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Juan E. RIVAS, Appellant, v. OASIS OUTSOURCING, INC. and Sedgwick Claims Management Services, Appellees.

No. 1D14–1440.

Decided: September 23, 2014

Paul S. Rosenberg of Rosenberg & Rosenberg, P.A., Hollywood, and Kimberly A. Hill of Kimberly A. Hill, P.L., Fort Lauderdale, for Appellant. Rene Lopez, Miramar, for Appellees.

In this workers' compensation case, Claimant argues that the Judge of Compensation Claims (JCC) erred in failing to approve a stipulation whereby the Employer/Carrier (E/C) would pay Claimant's attorney a $1,500 attorney's fee, under section 440.34(3)(a) and (7), Florida Statutes (2013), and reimburse costs in the amount of $275. Because it appears the JCC overlooked or ignored facts in rejecting the stipulation, we reverse and remand for further proceedings.

Claimant injured his low back and knee in the course and scope of his employment on July 29, 2013. With the assistance of his attorney, Claimant filed a petition for benefits (PFB) on September 10, 2013, requesting authorization for a primary care provider and managed care coordinator as well as orthopedic care. The E/C filed a response on September 12, 2013, asserting that Claimant was under the care of an authorized treating orthopedic physician, Dr. Garcia. By notice filed with the JCC on September 19, the parties agreed to privately mediate the case and scheduled the mediation for December 13, 2013.

Nonetheless, Claimant filed a second PFB on November 22, 2013, requesting authorization of Dr. Weinberg, D.C., as Claimant's managed care coordinator/primary care provider. On November 30, 2013, the E/C filed a response, advising that it would not authorize Dr. Weinberg as Claimant's managed care coordinator/primary care physician; that Claimant has such a provider in Dr. Garcia; that there is a limit on chiropractic care under Florida's workers' compensation law; and that if Claimant was referred for chiropractic care, such care would be authorized.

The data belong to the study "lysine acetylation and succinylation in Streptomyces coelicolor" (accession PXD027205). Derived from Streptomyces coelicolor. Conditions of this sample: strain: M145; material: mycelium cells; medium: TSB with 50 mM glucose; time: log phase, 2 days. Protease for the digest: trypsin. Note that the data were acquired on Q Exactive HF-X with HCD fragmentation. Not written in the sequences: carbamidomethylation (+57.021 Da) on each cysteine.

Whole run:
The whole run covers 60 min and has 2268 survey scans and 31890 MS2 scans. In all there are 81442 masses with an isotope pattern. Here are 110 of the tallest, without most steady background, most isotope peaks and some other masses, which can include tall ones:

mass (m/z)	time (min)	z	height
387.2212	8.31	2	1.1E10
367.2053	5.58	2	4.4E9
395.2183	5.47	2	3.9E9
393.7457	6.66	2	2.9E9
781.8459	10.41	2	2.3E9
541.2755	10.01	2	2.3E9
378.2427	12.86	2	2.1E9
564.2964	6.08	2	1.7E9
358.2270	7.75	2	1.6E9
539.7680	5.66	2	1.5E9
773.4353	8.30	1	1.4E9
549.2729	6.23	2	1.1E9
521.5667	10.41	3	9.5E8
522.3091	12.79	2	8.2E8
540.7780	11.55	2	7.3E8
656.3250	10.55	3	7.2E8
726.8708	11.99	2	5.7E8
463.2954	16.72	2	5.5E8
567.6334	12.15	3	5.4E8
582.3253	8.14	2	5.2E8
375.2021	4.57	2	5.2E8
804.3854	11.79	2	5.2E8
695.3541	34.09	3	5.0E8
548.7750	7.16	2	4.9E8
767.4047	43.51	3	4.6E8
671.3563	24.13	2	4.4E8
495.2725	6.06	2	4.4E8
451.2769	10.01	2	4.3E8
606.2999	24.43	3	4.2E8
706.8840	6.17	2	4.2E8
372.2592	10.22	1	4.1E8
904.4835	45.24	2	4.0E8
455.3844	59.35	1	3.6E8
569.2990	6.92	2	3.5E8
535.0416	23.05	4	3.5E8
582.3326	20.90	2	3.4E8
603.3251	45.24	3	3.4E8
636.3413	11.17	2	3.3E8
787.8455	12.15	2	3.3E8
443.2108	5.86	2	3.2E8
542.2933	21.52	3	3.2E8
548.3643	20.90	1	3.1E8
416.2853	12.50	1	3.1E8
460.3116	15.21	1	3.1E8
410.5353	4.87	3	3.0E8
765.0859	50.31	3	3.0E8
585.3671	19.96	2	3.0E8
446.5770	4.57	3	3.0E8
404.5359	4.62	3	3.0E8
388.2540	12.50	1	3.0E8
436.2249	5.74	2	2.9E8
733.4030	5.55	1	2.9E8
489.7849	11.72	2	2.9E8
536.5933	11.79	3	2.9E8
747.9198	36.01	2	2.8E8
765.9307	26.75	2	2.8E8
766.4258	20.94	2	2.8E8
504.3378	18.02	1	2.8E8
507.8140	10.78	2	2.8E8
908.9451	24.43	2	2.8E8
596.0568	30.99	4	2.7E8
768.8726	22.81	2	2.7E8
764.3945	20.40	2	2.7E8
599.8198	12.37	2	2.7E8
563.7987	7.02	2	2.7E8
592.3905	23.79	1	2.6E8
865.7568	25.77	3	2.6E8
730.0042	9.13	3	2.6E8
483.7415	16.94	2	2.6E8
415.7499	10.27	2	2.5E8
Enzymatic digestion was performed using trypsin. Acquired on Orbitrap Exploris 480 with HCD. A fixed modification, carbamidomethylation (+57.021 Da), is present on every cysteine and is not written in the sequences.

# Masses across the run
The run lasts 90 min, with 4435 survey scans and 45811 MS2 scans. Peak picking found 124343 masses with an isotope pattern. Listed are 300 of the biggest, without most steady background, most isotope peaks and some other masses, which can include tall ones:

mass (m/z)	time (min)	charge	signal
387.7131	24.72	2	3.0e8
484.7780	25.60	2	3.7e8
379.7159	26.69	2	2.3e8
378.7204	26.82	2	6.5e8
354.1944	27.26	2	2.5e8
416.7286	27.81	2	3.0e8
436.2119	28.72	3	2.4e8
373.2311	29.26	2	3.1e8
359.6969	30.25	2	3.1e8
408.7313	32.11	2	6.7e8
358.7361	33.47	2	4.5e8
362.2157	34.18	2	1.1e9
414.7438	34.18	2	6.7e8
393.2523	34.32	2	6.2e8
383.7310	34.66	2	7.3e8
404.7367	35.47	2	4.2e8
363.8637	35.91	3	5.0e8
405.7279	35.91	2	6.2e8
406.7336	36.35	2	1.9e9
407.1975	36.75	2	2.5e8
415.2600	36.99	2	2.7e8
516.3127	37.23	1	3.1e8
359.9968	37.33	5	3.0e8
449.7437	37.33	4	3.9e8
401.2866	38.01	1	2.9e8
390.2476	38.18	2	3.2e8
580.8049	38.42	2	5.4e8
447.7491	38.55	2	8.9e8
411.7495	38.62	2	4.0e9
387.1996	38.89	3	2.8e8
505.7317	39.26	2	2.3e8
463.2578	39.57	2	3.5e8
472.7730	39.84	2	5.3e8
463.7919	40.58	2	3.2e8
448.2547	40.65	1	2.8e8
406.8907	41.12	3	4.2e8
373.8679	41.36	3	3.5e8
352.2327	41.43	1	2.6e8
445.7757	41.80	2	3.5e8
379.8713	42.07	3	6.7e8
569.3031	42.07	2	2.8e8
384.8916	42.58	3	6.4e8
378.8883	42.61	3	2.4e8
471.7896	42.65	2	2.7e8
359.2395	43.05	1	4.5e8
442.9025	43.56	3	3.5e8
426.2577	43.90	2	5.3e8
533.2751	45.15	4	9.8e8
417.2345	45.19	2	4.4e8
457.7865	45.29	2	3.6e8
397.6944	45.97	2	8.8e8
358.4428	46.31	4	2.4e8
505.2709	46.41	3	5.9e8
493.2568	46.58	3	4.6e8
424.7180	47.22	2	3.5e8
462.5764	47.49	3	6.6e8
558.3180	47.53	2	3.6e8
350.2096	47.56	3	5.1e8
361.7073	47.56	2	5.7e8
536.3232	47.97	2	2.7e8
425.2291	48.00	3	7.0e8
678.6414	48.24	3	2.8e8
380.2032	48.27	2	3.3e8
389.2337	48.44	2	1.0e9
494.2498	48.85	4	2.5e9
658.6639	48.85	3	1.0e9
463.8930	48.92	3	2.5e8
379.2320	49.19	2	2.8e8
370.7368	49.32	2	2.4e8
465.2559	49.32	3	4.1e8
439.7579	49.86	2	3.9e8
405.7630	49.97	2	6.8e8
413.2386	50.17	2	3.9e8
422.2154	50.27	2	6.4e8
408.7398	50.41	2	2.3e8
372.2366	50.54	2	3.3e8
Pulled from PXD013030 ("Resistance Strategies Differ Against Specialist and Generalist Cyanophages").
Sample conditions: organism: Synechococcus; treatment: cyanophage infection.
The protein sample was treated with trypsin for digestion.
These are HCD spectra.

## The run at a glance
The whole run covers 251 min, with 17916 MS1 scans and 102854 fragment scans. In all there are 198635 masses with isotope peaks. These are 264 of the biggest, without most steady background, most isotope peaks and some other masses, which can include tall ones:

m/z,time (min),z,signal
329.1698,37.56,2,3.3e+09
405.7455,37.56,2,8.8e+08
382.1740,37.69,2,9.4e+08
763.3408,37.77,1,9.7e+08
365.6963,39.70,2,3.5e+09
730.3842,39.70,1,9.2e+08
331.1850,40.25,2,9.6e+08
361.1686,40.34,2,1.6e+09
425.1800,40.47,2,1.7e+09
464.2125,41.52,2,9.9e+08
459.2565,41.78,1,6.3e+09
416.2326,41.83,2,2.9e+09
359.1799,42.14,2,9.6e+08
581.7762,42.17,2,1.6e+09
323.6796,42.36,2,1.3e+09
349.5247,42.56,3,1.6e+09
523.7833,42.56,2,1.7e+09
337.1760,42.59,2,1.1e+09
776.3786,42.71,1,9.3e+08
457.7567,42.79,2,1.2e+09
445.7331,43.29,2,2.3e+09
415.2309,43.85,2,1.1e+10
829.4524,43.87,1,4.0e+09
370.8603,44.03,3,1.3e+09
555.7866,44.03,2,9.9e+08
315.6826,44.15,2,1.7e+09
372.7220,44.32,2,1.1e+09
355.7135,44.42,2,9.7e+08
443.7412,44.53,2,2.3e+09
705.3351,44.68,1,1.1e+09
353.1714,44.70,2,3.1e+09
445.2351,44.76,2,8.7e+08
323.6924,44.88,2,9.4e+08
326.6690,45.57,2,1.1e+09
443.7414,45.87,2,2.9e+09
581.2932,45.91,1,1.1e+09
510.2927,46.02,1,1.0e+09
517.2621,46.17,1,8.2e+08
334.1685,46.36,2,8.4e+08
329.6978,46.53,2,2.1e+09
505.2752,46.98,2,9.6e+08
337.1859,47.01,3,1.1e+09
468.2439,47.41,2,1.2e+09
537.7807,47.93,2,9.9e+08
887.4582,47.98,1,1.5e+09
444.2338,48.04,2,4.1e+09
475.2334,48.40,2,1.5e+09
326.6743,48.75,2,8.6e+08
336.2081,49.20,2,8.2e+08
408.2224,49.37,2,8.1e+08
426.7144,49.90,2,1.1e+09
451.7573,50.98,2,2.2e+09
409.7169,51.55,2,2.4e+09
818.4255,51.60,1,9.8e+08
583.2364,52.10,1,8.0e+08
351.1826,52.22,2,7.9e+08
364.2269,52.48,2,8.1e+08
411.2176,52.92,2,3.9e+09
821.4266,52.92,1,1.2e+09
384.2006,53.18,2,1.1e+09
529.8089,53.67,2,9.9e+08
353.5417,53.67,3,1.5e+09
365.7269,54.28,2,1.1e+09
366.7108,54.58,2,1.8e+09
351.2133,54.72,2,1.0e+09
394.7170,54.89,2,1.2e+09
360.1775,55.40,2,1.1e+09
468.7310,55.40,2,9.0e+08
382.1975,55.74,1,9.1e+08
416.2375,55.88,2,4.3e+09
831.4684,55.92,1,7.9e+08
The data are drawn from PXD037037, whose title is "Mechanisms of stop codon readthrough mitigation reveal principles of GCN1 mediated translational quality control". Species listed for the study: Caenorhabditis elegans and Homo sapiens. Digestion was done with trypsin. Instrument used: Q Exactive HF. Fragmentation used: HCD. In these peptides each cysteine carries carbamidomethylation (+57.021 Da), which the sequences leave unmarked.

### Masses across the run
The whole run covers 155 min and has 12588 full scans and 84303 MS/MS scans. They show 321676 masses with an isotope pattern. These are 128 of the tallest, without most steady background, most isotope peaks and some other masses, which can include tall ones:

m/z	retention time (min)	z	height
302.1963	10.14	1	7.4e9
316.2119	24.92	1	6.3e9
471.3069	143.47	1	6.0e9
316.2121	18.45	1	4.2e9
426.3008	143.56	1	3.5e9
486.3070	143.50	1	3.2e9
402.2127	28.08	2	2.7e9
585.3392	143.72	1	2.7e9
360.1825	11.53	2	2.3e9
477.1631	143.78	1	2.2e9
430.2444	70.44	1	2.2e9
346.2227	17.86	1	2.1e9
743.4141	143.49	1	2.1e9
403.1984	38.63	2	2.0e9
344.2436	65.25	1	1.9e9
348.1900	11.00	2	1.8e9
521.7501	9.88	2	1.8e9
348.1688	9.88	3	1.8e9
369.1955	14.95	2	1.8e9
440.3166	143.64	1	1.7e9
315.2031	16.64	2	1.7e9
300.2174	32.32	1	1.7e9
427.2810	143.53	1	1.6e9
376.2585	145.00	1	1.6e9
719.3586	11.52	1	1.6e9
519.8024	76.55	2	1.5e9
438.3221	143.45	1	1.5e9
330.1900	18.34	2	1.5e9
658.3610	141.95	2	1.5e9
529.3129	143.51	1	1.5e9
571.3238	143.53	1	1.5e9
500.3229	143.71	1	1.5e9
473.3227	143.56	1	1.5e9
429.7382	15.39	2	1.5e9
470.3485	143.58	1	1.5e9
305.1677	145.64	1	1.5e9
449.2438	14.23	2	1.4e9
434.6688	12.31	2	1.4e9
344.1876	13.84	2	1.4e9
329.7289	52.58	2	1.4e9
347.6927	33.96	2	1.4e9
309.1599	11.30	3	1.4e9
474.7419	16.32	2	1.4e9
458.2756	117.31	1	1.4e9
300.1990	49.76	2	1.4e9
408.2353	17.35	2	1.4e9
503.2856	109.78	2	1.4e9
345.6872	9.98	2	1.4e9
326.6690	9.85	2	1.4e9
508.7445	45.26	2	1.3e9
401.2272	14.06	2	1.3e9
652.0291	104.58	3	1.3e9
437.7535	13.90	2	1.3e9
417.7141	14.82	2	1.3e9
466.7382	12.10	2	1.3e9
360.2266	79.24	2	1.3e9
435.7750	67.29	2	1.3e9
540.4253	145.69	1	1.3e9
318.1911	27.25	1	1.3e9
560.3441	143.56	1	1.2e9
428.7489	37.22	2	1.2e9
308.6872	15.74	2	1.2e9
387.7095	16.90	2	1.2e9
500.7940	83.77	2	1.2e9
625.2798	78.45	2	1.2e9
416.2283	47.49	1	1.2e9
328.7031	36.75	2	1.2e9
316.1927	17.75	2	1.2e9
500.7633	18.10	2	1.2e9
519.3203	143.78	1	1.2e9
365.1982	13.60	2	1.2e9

A third PFB was filed on the day of the mediation, December 13, 2013, seeking authorization of an MRI as recommended by Dr. Weinberg in his November 23, 2013, report as well as payment of his bill in the amount of $225 for that date of service. At the mediation the parties reached an agreement to resolve all of the issues by settling the case for $10,000, from which Claimant would pay his attorney a fee of $1,750 and reimburse costs in the amount of $250. In addition, the E/C agreed to reimburse Claimant $225, the cost of the evaluation with Dr. Weinberg, and to pay Claimant's attorney a fee of $1,500 and costs totaling $275.

The JCC approved the $1,750 Claimant-paid attorney's fee associated with the settlement, but denied approval of the $1,500 E/C-paid fee. See § 440.105(3)(c), Fla. Stat. (2013) (requiring JCC approve all attorney's fees paid “on account of services rendered for a person in connection with any proceedings arising under this chapter”). In the order, the JCC stated he based his findings on a review of “the stipulation and taking judicial notice of the appropriate relevant pleadings in the tribunal's computer file, otherwise known as the ‘docket.’ “ The JCC found that the agreed-upon fee was based on a resolution of a claim raised in the PFB filed on December 13, the day of the mediation; thus, he concluded, there was no evidence the fee was “earned.” The JCC did advise the parties that they could